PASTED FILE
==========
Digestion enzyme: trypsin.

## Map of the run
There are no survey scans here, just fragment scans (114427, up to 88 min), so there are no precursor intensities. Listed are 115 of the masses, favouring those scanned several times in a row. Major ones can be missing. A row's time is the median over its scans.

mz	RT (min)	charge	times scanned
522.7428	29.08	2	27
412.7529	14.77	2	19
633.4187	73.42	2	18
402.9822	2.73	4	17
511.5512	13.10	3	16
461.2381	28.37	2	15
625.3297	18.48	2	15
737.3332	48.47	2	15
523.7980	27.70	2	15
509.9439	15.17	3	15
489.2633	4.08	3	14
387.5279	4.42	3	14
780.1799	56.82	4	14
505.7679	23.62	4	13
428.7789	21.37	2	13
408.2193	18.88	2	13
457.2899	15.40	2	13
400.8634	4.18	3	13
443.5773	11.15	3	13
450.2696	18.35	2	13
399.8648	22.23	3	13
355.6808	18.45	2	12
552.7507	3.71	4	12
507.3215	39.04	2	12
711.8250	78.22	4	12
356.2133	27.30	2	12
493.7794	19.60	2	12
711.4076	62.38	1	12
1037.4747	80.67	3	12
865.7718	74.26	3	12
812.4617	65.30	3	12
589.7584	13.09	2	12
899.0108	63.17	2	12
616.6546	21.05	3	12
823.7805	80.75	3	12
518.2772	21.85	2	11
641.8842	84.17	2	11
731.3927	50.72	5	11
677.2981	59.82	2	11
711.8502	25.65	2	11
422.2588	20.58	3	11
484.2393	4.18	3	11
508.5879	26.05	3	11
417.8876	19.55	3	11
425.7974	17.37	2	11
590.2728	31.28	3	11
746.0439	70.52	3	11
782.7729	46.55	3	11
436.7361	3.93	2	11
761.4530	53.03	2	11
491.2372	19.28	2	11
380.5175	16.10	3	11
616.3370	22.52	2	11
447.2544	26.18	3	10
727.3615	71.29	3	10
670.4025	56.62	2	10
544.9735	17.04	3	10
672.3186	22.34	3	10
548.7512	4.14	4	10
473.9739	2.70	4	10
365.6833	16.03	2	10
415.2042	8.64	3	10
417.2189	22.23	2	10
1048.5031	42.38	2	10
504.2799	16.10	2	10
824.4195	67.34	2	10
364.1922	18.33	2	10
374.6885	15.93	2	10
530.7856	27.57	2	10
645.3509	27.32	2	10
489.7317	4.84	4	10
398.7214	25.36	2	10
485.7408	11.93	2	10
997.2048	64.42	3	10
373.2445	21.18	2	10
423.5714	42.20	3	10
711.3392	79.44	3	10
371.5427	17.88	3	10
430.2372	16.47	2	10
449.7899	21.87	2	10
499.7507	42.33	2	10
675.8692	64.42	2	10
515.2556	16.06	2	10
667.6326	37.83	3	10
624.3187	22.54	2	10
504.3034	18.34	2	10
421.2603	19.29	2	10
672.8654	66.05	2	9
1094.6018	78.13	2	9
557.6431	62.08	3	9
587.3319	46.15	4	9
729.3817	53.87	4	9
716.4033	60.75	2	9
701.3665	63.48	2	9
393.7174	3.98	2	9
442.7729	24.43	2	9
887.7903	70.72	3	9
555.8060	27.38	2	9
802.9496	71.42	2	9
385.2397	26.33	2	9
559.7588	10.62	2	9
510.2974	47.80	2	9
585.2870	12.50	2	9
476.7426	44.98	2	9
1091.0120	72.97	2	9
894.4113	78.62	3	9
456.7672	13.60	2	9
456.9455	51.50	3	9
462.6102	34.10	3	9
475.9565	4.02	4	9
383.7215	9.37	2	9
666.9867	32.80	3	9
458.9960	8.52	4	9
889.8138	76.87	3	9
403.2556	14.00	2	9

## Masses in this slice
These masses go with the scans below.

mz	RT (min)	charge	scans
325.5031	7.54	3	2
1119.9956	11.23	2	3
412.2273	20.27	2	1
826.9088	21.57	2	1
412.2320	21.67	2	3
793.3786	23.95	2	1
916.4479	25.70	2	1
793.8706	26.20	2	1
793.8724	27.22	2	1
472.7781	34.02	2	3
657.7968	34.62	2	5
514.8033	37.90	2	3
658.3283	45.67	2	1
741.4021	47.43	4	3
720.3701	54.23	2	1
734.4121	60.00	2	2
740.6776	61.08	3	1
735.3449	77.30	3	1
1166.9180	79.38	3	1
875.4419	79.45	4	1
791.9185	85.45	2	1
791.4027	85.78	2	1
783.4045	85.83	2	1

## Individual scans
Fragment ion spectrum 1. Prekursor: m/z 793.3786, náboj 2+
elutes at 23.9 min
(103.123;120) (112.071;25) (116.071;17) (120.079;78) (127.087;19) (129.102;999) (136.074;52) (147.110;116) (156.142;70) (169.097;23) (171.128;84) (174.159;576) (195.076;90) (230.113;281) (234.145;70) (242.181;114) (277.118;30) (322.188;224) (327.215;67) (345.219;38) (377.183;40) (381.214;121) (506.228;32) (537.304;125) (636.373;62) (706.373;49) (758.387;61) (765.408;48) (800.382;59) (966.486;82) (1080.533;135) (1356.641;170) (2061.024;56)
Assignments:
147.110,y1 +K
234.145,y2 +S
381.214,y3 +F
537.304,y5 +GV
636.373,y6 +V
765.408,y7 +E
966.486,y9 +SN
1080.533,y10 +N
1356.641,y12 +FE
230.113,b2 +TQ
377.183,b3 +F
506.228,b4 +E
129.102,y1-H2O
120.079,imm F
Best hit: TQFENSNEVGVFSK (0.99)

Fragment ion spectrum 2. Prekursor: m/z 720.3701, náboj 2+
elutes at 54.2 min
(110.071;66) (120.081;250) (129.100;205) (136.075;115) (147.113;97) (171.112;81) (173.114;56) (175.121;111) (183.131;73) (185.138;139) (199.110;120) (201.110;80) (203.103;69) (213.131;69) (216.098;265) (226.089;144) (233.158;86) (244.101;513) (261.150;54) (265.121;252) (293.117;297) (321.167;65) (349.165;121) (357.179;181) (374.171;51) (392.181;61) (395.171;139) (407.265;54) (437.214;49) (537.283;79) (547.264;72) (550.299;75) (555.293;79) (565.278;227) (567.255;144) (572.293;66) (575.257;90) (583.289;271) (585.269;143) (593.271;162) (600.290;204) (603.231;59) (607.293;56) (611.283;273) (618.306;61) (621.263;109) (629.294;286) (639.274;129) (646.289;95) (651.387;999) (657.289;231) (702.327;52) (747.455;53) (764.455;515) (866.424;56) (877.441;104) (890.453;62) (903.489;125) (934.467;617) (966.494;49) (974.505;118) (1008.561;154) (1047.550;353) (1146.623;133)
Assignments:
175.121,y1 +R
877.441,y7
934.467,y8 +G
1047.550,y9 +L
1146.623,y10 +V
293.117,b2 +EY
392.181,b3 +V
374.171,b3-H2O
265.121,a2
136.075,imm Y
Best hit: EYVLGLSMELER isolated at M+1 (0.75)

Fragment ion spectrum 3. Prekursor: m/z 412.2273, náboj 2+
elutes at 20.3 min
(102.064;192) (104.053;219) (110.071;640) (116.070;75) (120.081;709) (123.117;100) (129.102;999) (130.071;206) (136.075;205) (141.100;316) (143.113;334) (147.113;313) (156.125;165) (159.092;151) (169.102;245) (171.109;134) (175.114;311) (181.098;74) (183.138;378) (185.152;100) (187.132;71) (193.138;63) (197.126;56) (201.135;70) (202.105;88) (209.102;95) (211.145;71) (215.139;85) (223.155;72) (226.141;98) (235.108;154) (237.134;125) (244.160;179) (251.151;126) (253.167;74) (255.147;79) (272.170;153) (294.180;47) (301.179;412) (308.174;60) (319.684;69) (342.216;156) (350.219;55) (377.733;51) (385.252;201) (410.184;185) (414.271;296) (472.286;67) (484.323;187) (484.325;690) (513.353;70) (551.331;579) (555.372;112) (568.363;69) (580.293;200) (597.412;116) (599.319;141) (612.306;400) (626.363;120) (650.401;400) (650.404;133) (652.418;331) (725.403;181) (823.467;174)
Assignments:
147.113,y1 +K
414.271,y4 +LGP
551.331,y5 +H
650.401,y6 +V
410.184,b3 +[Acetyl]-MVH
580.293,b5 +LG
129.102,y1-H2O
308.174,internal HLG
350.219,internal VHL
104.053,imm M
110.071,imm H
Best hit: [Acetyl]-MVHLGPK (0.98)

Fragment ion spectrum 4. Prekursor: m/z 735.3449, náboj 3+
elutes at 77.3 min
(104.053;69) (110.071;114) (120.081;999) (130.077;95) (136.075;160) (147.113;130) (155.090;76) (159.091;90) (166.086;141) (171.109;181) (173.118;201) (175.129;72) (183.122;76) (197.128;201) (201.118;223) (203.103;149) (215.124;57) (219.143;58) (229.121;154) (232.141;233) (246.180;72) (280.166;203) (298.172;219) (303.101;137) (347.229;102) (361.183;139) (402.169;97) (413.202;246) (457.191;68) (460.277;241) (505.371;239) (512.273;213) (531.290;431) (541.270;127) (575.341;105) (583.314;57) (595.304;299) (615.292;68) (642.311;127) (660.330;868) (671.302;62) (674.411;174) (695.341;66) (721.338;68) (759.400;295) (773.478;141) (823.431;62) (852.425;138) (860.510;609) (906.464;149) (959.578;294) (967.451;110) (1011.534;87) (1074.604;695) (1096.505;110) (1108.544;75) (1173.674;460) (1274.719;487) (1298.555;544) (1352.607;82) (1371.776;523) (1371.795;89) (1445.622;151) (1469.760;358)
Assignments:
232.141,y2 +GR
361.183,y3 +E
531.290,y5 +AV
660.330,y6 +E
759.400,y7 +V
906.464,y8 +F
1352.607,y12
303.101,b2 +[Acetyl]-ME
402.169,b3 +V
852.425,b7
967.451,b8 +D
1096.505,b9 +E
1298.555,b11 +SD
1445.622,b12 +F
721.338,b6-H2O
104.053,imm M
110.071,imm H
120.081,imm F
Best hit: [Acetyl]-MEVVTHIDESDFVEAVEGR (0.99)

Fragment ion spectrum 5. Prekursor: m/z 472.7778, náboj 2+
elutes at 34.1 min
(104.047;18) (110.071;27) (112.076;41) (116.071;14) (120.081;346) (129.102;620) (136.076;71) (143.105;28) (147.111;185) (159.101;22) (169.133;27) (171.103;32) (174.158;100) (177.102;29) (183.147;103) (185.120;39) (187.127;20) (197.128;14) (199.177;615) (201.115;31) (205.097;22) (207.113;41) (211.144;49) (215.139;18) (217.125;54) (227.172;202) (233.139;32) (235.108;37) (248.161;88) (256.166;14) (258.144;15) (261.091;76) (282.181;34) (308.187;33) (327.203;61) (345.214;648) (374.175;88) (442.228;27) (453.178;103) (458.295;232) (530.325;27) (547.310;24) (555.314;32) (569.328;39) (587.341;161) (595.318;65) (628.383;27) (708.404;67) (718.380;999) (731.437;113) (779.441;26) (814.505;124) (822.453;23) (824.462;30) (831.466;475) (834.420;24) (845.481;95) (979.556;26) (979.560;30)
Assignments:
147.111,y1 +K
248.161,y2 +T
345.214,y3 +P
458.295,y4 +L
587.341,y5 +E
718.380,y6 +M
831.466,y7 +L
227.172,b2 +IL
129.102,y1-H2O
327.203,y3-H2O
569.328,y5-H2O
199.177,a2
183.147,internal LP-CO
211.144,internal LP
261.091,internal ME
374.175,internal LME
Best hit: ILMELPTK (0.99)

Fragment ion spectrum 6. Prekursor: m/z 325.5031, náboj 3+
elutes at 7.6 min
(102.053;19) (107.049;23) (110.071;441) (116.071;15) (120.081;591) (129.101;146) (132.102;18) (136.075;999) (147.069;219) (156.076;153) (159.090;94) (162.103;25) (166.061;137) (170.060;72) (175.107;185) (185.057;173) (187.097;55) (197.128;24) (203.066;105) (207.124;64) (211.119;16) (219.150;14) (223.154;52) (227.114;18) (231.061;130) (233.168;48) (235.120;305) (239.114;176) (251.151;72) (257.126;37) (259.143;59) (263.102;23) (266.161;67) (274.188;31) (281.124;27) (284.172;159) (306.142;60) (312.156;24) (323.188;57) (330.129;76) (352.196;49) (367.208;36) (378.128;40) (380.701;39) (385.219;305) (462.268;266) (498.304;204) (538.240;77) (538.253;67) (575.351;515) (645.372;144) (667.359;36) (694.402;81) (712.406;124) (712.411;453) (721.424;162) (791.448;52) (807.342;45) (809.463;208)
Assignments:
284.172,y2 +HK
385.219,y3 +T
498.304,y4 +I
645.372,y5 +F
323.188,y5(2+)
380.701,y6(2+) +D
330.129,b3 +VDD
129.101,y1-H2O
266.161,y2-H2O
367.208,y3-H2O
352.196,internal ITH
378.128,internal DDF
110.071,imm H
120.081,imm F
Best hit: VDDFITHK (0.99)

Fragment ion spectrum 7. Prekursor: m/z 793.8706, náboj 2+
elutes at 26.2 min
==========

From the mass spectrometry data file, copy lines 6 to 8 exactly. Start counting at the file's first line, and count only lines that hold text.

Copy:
412.7529	14.77	2	19
633.4187	73.42	2	18
402.9822	2.73	4	17